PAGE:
X1
 

Spreadsheet calculations

The spreadsheet in Table 1 accepts subgroups of two to five measurements, which are input into columns B18 through F67. If there can be more than five measurements, simply add more columns (columns K and L). Table 2 shows the formulas needed for each cell, using row 18 as an example.

Xtab1
Xtab2
Once a stable process has been characterized and the chart is ready for use, freeze the population parameter estimates, C68 and J68. Don't let the spreadsheet recompute them with every entry. Set aside two empty cells for the estimates for process mean and standard deviation. Copy $J$68 and $C$68 into those cells. This will copy the formulas as well. Then, delete the formulas from $J$68 and $C$68, and replace those cells with just the values (not the formulas) that they previously contained. Should you need to recharacterize the process in the future, copy the formulas back into $J$68 and $C$68.

To simplify the chart for operators, hide columns that contain only intermediate calculations. The user does not need column J or M (s/c4 and Sbar) to know whether Xbarand s are within the control limits. The following section on zone tests shows how to generate exception-type reports for each row. With that, the user doesn't need to worry about anything to the right of column G.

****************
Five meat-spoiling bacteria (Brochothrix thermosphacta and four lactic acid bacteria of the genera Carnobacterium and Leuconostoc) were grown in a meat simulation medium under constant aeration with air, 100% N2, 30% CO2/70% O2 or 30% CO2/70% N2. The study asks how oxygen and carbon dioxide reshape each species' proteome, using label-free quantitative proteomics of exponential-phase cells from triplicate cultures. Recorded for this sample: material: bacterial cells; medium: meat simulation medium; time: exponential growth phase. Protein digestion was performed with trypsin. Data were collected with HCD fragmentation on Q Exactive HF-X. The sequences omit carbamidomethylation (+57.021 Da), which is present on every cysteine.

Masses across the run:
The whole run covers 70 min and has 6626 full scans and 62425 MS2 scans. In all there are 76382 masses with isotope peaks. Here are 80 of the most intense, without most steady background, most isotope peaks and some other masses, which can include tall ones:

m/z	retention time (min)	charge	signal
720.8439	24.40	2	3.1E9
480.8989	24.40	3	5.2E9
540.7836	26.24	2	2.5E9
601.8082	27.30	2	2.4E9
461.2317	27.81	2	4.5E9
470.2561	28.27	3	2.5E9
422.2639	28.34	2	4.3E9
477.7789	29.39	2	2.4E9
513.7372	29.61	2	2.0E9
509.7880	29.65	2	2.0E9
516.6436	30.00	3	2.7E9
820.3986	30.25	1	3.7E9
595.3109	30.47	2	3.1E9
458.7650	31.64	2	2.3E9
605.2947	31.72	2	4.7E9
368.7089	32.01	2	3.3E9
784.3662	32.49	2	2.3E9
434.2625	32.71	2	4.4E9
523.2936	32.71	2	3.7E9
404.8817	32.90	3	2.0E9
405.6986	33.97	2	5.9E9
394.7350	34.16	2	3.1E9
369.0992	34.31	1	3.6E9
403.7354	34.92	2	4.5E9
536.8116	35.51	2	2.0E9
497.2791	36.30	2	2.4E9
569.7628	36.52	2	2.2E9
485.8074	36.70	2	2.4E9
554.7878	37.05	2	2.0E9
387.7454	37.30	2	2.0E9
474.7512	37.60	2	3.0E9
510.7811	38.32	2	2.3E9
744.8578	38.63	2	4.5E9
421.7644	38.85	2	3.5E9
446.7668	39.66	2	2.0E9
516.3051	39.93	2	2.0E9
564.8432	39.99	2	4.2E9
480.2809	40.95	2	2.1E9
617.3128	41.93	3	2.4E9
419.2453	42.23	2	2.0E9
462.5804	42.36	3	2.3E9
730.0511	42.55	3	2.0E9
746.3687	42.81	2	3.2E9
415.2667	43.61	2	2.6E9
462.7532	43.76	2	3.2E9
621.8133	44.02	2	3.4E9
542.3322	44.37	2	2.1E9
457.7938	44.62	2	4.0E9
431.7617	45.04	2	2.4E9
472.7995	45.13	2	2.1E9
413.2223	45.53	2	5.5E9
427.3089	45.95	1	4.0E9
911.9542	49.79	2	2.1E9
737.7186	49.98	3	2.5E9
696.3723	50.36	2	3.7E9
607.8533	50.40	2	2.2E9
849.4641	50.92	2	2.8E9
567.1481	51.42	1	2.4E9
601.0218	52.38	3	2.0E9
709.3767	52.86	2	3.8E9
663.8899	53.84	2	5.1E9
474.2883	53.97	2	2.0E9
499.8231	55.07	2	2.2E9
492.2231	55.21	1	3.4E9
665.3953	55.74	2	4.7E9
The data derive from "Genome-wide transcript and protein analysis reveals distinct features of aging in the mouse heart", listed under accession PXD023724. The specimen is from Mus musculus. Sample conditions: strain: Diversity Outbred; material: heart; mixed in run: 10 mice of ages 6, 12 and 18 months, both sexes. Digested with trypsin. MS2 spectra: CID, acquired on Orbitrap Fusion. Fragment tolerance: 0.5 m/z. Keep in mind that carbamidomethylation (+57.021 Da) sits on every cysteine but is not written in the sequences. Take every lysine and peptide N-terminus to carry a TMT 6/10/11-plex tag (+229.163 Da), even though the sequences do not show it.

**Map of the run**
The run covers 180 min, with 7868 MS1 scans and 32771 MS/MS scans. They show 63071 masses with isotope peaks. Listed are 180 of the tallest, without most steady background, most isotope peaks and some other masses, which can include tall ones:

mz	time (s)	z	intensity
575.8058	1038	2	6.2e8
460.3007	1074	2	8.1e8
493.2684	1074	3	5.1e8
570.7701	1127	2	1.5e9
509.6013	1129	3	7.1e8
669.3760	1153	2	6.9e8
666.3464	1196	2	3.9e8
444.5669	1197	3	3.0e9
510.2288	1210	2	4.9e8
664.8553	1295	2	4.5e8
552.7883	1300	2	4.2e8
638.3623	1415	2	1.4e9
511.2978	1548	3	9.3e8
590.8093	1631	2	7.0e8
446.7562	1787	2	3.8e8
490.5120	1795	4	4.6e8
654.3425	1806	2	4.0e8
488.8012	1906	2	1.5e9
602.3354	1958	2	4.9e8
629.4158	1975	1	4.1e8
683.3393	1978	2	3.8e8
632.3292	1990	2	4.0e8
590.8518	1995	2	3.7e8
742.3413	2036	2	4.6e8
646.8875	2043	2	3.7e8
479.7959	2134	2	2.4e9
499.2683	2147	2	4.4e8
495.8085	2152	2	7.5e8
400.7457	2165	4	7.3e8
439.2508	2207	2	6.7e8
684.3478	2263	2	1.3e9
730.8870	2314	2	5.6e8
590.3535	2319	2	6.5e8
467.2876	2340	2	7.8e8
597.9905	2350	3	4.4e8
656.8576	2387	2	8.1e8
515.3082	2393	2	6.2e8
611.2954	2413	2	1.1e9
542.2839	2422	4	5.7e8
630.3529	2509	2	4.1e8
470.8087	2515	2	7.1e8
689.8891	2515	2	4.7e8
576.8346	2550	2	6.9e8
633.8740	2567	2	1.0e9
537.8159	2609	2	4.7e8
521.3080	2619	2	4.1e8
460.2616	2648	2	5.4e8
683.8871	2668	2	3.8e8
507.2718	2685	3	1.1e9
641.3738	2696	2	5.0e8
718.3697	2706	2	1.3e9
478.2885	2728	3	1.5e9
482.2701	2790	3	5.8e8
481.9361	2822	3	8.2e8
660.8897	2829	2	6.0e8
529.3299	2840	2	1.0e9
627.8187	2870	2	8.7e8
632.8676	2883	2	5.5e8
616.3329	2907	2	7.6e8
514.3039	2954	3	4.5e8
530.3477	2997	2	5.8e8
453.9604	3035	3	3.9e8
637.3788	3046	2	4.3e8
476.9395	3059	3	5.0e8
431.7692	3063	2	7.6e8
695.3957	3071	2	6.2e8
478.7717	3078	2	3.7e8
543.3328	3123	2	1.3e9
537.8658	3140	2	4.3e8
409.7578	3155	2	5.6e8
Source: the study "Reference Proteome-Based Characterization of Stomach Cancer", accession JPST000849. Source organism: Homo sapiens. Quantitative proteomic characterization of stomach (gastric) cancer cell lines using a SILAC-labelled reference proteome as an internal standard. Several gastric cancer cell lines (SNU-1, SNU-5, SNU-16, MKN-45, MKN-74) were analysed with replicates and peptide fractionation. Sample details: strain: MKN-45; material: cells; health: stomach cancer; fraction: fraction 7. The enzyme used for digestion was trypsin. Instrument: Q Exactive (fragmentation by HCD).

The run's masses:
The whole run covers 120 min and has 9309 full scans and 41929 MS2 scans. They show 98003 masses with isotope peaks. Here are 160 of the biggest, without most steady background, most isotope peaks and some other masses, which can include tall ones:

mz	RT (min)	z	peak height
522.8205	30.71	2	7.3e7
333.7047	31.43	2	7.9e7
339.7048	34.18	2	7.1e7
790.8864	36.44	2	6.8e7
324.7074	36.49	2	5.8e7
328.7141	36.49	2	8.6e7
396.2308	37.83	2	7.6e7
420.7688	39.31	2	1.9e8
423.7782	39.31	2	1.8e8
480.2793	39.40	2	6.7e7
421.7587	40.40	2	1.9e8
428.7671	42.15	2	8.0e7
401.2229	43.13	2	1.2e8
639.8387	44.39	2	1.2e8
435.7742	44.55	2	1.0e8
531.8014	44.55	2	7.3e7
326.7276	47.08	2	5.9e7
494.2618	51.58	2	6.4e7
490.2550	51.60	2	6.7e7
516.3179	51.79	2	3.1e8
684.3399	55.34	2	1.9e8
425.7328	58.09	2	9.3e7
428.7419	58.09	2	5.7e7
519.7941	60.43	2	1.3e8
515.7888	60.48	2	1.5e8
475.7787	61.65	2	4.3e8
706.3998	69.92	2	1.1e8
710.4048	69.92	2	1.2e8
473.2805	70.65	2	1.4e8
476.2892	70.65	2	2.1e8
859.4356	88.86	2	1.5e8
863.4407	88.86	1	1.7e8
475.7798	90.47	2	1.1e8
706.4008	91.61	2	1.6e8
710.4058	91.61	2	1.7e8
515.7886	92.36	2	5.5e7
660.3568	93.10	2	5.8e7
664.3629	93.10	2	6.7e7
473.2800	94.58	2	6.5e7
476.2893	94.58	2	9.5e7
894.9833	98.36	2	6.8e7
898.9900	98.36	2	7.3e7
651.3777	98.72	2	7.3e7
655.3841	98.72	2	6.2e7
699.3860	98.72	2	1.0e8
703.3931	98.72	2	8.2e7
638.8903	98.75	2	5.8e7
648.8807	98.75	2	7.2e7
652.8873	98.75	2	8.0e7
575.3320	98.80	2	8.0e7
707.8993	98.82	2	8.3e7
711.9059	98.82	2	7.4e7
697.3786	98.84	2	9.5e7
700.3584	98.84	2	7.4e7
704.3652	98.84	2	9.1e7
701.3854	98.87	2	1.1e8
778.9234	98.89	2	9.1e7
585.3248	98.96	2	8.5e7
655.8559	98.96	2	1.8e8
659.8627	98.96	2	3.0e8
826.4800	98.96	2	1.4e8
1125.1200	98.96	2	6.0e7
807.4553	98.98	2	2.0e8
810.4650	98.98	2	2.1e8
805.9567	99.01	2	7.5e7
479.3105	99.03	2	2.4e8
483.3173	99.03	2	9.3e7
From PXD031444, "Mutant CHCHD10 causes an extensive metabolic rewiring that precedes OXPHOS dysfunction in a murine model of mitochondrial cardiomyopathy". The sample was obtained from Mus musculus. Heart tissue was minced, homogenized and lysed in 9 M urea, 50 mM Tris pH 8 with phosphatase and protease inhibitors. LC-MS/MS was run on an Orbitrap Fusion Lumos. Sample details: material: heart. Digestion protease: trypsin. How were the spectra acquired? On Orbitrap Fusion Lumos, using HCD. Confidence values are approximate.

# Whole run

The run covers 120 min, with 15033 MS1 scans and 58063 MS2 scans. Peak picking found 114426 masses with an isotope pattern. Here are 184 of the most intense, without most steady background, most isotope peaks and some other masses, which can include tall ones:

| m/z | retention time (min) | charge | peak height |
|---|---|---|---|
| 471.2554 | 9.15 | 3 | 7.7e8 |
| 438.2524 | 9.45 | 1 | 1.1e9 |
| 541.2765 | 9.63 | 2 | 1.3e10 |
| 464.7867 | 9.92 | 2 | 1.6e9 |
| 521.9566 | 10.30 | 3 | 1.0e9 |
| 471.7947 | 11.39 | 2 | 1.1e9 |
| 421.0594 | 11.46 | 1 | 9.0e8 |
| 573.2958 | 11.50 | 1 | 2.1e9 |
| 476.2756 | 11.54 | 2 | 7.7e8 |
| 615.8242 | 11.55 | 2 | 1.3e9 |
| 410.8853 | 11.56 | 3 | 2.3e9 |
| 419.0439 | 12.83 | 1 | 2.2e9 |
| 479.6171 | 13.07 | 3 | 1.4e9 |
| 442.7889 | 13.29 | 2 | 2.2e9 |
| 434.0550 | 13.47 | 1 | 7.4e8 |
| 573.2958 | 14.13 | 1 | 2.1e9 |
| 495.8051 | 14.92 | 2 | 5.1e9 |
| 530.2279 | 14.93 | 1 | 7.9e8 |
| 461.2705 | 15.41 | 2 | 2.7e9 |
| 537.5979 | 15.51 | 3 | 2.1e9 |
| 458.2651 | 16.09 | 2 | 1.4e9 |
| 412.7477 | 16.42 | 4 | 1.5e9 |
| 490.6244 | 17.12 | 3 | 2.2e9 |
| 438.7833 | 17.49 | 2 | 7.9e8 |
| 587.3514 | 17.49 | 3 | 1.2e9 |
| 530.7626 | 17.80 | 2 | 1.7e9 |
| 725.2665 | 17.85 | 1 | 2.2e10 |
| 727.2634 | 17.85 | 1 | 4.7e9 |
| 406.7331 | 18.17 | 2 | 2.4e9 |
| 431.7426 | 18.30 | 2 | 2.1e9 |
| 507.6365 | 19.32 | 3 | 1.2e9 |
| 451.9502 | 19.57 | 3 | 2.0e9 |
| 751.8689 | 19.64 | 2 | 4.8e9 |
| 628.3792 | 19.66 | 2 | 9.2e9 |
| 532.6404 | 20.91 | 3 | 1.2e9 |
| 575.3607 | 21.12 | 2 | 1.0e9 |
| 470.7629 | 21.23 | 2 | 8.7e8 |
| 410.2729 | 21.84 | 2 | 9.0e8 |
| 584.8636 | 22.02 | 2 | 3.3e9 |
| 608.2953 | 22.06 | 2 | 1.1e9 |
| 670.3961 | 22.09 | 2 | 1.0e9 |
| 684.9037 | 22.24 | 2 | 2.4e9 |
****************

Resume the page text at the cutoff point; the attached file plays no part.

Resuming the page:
Making the charts

Use the chart Wizard to create the control charts (select "line chart" within the Wizard). For the s chart shown in Figure 1, plot columns I, M, P and Q, rows 17 through 67 (s, s, LCL, UCL, in Figure 1). The user can select line styles, colors and markers for each parameter. In this example, the lower control limit is zero because the sample sizes are five or less. The centerline and the upper limit, however, vary in response to the sample size.

For the x-bar chart shown in Figure 2, plot H, N, O and C$68 (Xbar, LCL, UCL, X2bar). The centerline is constant, but the control limits move in response to the sample size. (There is only a single marker for X2bar. To get a continuous line for X2bar, a new column would need to be created.)

X2
 

Zone tests

The spreadsheet can perform the Western Electric zone tests automatically. Table 4 shows how to detect eight consecutive points above or below the Xbar chart's centerline. This is the Zone C test. Column R counts the points (out of the preceding eight) that fall on one side of the centerline. Column S does the same, and the user need not look for an "8." Instead, column S is blank unless the chart fails the Zone C test. This is an exception-type report, and it can apply to any statistical test.

 

Sample calculations:

R56: {=MAX(SUM(1*($H49:$H56> $C$68)),SUM(1*($H49:$H56<$C$68)))}